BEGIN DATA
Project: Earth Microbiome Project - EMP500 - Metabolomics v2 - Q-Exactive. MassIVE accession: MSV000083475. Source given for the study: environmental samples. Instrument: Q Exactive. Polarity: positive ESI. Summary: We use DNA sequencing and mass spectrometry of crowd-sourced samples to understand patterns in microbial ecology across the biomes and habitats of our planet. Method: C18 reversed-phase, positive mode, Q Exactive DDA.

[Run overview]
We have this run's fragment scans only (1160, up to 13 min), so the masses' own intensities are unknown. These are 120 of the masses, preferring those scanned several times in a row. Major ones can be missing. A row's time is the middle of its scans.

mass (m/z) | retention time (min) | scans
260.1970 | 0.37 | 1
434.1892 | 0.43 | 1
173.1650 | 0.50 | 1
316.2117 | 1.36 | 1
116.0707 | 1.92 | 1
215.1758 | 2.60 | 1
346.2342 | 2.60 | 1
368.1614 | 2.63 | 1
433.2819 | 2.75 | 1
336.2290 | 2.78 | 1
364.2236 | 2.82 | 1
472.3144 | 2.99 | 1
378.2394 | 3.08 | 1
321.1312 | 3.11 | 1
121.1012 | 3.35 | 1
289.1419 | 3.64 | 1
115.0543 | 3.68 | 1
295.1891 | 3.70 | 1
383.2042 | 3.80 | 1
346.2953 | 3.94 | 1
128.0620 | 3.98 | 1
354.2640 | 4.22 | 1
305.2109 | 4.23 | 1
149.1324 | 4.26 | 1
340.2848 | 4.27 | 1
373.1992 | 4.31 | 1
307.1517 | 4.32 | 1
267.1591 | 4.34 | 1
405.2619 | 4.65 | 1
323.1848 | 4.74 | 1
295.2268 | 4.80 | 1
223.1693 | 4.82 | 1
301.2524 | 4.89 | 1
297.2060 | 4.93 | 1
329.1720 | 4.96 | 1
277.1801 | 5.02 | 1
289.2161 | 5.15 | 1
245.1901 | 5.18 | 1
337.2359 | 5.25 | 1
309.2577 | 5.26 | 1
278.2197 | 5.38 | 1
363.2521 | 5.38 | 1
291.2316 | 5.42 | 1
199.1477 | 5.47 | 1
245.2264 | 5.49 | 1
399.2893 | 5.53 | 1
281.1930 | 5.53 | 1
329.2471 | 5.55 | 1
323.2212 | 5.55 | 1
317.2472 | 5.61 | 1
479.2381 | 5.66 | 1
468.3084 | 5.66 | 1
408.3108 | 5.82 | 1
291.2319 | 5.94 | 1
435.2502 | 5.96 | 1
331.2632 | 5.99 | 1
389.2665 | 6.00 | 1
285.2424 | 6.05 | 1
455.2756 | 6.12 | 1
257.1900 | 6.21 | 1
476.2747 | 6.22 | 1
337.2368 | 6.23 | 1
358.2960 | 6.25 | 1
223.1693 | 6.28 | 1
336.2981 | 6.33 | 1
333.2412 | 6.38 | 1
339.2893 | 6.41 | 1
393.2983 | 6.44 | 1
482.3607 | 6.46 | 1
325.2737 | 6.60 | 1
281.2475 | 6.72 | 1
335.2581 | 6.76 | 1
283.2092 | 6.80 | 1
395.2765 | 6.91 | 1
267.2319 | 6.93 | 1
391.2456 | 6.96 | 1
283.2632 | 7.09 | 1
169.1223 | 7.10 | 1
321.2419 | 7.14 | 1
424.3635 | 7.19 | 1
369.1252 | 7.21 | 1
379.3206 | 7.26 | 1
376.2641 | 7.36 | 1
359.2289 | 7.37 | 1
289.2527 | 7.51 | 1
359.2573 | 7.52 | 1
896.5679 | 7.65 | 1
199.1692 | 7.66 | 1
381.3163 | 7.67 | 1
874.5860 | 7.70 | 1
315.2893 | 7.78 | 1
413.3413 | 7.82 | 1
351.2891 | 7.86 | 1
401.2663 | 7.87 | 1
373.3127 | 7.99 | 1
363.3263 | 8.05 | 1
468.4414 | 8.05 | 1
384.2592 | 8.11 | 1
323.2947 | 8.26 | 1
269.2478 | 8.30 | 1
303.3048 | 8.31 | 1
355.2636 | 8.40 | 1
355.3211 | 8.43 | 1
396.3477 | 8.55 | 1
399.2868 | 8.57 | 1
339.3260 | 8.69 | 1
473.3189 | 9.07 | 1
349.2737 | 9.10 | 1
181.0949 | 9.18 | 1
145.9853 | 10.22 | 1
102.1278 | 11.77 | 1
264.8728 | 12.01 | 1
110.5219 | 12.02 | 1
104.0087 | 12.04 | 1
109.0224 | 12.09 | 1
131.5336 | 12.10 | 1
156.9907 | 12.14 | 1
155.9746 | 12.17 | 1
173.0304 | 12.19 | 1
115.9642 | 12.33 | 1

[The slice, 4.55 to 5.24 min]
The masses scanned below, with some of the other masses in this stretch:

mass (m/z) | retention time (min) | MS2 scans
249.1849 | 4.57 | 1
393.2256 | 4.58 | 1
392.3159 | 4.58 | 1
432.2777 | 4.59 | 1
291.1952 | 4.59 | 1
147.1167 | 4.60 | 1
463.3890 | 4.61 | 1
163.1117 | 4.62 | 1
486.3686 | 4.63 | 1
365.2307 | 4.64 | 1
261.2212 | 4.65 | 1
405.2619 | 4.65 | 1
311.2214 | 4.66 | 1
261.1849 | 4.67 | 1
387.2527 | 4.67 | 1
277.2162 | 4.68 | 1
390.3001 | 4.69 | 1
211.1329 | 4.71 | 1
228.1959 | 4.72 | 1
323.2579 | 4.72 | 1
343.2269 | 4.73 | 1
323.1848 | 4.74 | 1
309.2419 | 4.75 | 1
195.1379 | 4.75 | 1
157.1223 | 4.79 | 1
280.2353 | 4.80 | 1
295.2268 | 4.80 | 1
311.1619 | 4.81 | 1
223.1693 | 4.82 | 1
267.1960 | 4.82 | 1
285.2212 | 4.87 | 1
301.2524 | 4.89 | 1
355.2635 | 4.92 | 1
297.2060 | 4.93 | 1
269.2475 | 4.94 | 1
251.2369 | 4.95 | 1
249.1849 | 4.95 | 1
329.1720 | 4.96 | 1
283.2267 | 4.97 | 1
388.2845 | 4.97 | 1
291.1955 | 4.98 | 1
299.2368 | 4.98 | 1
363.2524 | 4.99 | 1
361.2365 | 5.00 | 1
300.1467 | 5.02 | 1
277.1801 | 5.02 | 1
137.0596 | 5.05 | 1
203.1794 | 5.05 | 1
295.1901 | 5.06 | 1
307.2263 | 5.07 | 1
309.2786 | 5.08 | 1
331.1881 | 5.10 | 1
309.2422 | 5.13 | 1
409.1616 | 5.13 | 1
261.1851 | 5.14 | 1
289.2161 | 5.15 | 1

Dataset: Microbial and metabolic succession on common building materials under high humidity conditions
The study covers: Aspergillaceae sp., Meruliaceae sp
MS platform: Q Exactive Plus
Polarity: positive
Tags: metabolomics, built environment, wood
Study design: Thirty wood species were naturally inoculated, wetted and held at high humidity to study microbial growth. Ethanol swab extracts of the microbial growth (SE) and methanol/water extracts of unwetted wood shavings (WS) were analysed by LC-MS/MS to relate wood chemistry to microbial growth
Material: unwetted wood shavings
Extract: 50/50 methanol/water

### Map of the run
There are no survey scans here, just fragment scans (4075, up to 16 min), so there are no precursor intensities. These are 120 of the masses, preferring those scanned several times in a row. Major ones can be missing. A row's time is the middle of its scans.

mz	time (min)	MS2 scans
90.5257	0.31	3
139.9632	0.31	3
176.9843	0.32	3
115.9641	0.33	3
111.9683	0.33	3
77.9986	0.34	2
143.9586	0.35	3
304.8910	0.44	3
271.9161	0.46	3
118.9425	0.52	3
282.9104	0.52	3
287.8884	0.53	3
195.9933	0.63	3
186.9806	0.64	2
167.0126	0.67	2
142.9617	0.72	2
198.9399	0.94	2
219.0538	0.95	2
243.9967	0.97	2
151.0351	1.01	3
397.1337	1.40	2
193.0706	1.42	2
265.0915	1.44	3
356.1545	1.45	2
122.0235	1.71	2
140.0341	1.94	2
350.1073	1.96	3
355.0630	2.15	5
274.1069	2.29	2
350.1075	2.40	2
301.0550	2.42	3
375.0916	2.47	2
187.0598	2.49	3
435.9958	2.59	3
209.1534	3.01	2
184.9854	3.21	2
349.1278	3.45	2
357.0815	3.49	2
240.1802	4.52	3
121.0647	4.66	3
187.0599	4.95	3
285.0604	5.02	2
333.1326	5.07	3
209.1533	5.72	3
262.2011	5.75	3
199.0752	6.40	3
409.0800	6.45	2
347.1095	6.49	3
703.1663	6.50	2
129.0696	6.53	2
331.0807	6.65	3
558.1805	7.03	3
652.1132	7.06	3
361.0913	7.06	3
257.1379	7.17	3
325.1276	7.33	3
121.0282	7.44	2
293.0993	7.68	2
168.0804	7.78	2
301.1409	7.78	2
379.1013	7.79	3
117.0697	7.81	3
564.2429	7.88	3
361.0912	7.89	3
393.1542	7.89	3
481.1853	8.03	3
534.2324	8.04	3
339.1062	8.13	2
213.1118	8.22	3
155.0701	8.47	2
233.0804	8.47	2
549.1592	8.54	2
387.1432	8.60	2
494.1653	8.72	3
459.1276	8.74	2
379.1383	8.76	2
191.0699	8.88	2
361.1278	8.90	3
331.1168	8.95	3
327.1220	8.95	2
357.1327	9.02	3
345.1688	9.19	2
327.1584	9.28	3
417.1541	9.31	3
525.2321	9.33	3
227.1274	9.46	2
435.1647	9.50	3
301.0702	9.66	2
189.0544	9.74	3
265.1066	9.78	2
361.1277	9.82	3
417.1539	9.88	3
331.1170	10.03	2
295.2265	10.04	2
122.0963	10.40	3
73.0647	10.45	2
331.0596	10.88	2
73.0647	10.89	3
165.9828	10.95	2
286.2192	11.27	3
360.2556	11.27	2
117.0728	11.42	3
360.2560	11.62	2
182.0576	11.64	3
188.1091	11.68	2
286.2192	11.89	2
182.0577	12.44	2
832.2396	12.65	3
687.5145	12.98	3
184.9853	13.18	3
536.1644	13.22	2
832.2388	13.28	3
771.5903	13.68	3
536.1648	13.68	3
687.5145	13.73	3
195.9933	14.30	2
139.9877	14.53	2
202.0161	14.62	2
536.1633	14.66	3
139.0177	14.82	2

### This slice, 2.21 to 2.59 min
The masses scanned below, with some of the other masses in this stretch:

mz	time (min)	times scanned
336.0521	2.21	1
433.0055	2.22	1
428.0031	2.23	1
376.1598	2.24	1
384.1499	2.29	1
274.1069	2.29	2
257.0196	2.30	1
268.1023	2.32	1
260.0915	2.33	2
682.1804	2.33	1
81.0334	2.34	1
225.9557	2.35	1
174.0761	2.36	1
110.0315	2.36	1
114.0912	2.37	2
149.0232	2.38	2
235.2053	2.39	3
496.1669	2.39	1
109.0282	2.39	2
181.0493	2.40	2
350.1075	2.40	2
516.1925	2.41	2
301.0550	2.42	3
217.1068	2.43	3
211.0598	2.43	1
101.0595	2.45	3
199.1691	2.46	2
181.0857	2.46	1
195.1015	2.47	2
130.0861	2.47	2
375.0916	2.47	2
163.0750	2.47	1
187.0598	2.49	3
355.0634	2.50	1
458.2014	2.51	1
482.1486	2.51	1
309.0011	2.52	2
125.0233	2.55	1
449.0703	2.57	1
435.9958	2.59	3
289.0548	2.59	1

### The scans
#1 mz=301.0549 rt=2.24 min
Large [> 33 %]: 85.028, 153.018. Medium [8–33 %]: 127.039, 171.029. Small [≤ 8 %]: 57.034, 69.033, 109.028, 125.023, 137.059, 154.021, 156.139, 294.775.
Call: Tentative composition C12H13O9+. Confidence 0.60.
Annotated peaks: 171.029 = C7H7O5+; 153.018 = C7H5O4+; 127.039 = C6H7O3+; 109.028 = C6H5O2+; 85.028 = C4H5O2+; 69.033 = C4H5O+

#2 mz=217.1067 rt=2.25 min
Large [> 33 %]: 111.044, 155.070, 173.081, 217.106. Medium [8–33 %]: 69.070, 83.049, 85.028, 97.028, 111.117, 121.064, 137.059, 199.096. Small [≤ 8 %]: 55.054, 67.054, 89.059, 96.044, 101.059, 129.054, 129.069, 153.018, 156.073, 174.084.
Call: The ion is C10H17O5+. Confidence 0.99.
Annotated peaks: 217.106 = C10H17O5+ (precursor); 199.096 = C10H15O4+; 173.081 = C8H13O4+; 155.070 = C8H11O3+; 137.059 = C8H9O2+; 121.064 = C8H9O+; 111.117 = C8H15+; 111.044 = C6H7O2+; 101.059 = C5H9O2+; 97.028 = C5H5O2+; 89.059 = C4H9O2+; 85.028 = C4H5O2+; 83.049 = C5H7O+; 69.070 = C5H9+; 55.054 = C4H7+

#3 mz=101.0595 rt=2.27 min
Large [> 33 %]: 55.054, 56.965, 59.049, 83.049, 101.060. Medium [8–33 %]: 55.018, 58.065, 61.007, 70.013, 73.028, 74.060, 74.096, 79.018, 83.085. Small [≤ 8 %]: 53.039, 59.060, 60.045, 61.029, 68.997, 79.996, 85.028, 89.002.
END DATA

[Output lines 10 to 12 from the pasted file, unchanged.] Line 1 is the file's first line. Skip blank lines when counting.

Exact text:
215.1758 | 2.60 | 1
346.2342 | 2.60 | 1
368.1614 | 2.63 | 1